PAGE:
Subject: I have found a CD that I think you would enjoy
A remarkable heap of pure jazz
Douglas Gray | Rochester, NY | 03/23/2000
(5 out of 5 stars)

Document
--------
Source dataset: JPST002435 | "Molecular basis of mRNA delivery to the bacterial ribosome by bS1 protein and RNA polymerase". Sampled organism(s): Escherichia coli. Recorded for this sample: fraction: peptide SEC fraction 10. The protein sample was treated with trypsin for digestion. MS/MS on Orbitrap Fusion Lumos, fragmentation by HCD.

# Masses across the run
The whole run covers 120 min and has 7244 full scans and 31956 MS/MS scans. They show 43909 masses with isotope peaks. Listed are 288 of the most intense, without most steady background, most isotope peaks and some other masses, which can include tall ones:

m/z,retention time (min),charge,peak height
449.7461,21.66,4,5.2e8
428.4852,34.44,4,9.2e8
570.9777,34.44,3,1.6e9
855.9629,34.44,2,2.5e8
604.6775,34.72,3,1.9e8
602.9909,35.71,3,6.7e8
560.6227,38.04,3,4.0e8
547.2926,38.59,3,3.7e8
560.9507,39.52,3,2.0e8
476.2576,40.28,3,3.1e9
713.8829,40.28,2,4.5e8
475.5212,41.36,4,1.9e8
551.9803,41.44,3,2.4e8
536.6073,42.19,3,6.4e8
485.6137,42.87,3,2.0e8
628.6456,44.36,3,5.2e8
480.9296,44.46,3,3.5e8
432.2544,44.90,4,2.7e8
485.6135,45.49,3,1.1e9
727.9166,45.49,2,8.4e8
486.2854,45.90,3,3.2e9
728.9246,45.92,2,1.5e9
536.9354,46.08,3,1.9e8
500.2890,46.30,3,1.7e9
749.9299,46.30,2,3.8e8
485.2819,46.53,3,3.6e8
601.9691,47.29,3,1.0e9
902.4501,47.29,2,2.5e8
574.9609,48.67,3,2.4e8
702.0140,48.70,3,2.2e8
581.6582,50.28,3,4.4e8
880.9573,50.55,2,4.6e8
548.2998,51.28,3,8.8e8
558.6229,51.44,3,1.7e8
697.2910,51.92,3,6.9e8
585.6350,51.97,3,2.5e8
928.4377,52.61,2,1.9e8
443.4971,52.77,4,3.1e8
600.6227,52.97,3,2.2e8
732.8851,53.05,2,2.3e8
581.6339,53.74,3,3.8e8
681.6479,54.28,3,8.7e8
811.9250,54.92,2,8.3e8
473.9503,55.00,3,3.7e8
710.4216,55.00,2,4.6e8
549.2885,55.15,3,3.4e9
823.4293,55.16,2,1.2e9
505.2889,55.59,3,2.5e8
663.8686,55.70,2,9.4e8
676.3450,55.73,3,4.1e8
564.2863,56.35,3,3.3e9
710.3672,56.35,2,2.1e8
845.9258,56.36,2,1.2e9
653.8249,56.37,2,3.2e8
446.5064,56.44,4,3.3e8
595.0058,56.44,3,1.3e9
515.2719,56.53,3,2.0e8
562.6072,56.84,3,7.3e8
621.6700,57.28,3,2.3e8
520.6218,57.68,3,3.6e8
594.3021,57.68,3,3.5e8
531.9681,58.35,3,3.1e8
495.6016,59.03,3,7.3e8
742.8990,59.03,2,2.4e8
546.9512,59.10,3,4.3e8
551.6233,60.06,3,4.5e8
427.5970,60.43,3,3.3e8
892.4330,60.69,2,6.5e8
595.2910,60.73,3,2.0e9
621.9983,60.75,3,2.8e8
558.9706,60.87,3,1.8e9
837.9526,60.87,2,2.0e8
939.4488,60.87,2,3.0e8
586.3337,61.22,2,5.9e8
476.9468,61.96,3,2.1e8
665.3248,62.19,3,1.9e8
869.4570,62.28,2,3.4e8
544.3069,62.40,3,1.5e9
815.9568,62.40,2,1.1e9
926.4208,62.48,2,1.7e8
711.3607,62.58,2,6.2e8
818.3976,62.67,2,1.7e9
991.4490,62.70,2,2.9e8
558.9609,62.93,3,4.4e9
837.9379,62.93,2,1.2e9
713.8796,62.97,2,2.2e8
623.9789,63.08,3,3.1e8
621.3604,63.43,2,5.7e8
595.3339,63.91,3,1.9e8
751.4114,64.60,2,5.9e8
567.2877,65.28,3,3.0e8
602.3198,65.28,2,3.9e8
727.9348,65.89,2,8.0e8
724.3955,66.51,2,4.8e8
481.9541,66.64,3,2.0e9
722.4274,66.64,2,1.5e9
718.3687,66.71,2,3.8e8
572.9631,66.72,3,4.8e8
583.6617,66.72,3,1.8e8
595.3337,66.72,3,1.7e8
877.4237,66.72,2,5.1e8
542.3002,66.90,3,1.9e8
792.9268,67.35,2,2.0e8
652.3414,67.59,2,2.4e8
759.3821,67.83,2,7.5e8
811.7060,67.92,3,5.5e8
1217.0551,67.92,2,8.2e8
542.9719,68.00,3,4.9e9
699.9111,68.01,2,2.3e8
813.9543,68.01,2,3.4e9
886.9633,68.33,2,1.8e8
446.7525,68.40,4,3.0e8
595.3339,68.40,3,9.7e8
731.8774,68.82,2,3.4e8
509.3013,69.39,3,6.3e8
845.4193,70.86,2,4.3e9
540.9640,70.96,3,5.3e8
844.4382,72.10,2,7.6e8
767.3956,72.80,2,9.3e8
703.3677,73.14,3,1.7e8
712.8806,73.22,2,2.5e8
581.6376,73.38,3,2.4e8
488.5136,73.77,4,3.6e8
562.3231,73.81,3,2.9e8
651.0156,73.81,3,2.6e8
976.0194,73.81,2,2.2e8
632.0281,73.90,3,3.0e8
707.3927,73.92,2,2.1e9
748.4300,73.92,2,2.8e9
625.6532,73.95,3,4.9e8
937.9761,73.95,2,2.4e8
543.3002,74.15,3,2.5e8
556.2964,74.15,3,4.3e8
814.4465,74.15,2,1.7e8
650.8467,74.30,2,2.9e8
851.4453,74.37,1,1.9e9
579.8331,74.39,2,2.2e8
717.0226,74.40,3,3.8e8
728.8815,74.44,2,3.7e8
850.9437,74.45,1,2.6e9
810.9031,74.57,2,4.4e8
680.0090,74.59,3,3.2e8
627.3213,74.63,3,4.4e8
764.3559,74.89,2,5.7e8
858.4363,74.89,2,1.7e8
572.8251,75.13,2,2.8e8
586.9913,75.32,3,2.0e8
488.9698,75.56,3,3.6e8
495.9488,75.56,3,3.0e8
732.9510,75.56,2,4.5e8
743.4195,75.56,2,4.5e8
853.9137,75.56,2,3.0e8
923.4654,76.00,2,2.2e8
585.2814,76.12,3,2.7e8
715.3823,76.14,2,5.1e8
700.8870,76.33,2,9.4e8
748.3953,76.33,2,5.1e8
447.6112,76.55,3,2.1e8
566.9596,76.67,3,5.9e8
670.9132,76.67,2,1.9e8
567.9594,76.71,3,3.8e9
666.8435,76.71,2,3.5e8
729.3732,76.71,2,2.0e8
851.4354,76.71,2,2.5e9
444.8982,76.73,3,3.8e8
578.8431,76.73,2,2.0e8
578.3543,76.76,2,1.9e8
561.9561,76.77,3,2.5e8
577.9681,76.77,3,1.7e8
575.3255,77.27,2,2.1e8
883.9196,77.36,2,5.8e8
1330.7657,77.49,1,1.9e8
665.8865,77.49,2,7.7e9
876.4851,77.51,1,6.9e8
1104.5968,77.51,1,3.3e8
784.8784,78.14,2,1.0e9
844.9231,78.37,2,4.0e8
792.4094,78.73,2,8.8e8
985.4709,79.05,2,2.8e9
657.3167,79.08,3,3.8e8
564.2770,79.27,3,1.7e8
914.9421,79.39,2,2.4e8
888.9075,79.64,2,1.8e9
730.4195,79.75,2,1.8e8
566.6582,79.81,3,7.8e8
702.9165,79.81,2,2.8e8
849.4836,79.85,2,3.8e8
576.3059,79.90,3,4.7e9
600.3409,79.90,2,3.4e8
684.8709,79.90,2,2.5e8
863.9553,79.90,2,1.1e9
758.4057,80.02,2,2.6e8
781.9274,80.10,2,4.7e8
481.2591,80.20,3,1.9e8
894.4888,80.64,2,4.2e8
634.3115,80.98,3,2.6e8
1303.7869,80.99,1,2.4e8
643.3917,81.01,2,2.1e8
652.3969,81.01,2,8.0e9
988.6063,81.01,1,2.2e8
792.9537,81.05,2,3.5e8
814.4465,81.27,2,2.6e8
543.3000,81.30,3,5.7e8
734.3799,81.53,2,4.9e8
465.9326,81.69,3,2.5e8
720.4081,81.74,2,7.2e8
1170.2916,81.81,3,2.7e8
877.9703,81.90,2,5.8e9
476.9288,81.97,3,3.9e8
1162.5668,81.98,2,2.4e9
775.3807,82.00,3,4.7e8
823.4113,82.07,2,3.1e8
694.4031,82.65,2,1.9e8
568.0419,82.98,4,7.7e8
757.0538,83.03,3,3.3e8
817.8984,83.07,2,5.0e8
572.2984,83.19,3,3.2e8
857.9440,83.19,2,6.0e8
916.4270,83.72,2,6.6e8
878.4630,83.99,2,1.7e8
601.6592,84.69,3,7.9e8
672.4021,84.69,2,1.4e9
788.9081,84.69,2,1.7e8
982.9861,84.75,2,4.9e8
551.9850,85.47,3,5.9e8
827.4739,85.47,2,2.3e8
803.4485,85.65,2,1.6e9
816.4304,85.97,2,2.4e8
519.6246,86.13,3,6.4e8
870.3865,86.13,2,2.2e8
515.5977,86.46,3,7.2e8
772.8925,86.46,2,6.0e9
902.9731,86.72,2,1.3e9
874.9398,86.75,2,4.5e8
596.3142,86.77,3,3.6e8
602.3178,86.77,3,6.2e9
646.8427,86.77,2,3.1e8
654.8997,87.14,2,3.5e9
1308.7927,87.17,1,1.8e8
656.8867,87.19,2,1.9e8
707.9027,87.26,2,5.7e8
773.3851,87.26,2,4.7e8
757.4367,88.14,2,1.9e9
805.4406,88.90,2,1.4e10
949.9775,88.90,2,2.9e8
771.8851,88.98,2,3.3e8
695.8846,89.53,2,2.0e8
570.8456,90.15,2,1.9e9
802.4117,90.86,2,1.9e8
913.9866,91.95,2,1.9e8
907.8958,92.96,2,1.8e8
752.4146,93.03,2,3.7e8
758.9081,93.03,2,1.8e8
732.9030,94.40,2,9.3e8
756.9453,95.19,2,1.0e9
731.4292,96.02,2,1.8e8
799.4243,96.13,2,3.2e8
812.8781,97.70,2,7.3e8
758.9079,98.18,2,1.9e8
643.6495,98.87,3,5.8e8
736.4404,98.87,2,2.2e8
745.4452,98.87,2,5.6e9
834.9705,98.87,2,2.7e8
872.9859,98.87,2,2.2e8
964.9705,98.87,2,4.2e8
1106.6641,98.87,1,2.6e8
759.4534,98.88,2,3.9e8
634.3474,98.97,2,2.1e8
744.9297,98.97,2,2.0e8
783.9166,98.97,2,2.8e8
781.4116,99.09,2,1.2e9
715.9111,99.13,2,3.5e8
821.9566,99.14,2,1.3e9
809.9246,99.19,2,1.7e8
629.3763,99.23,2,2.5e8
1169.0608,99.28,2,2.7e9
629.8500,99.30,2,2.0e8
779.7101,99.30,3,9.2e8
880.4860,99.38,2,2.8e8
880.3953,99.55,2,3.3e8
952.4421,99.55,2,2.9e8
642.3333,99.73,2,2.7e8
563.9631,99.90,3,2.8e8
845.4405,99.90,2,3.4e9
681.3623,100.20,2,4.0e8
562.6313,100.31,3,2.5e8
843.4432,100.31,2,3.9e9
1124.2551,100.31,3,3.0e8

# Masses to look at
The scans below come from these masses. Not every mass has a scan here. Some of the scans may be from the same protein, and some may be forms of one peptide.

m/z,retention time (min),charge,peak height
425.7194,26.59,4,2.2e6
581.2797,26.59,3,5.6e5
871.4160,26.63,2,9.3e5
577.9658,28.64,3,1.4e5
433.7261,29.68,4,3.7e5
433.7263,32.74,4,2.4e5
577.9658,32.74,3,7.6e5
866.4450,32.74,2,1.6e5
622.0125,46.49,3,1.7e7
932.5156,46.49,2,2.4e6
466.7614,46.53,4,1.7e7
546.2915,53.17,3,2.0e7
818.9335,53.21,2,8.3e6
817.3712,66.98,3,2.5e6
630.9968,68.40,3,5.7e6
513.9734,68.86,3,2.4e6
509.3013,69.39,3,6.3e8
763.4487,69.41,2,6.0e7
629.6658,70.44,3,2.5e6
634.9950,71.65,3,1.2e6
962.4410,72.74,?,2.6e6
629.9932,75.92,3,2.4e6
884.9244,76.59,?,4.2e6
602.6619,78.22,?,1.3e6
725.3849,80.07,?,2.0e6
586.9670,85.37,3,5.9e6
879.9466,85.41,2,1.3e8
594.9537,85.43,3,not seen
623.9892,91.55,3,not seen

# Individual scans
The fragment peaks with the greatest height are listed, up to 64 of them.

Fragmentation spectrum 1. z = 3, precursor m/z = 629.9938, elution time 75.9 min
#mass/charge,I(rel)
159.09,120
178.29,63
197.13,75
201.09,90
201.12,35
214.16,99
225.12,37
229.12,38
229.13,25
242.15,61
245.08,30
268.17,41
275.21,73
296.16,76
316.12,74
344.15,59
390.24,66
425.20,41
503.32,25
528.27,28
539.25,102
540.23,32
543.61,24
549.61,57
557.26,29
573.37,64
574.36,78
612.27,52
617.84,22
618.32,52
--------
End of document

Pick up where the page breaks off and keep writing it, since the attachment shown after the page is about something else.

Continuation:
"This fourth recording as a leader for Blue Note, dating from April 1964, chronicles the continuing emergence of Joe Henderson (tenor sax) as a major force in the paradigm of mid-sixties jazz. The session includes the accomplished Kenny Dorham (trumpet), and a wondrous rhythm section of Coltrane's school, consisting of the still-emerging McCoy Tyner (piano), Richard Davis (bass) and the incomparable Elvin Jones (drums).Still one album shy of full maturity, Joe Henderson is nonetheless obligingly powerful and emotional during most of the session. Kenny's sound and style is quite different from that of Freddie Hubbard and Lee Morgan, the ubiquitous trumpeters on the Blue Note sessions of this era, and Kenny provides a seasoned, mature and inventive sound that is indeed a pleasure to listen to.Whereas Joe's earlier 'Page One' left little room for extended improvisations, this session was much looser, and the extended tunes provided a much larger canvas for the soloists to explore wide regions of color and texture. The result is some really great improvisations by Joe, Kenny and McCoy, all backed by the hard-driving inspiration of Elvin and Richard.The recording quality is fair, and suffers from low fidelity in the rhythm section.In 'N Out - A compelling, up-tempo hard bop number of Joe's design. Kenny and Joe share the head in unison, then Joe sets the bar very high with an emotional and energetic solo effort in his increasingly unique and original style. McCoy, Richard and Elvin drive him outside with the top down. McCoy solos next, and leaves no doubt here who's pounding the keys on this session. His highly original, three-handed chromatic style is quite obvious and a joy to behold. Remarkable. Kenny, too, blows a well-balanced and well-conceived solo that really works well. Joe takes another great solo, and then head reemerges to end the work. A great collaboration with superb performances by all.Punjab - Another Henderson original, this piece is set in a medium swing tempo. After an intriguing melody, Joe blows an introspective and revealing solo, weaving short bursts into long, fast bop lines. Kenny offers a straighter, more relaxed solo, yet it is a pleasure to behold. McCoy plays this one pretty straight as well, but is equally enjoyable. Joe blows a bit more before coming back to the top.Serenity - A soothing, optimistic and playful work by Joe. Kenny takes honors and blows a brief and subdued solo, followed by Joe, who takes it up a notch with a bit more invention. McCoy's solo is crisp, yet straight. Richard's solo is short, but very inventive.Short Story - A Dorham original, consisting of a straight latin feel countered by a swing follow. The solos begin with Kenny, and remaining in a swing feel, he responds favorably to the direction dictated by the rhythm section. Joe is next up, and is equally compelled by the work of McCoy, Richard and Elvin to explore the possibilities. McCoy is back in his groove again, working closely with Elvin. Elvin gets a few moments, which he fills brilliantly.Brown's Town - Another composition by Kenny, and a great one it is. Kenny is the first to go, and he takes us to some new places he's just discovered. McCoy is up next, and starts off wonderfully, runs out of steam, then gets a quick refueling before Richard displays another inventive improvisation.In 'N Out (alternate take) - Once again, the teamwork here is so very, very impressive. And the improvisations by all are just as inspired and emotionally charged as on the original take. This is jazz at its very best.This is a big, wonderful heap of good jazz with nuggets of pure gold mixed in. If you dig the Blue Note sound at his deepest, but without the avant-garde, you'll cherish this album. The only reason not to buy it is because you only have enough money to buy one CD, and you don't already have his following Blue Note masterpiece, 'Inner Urge'. Also of interest to all Joe Henderson freaks are 'Page One' and 'Mode To Joe'."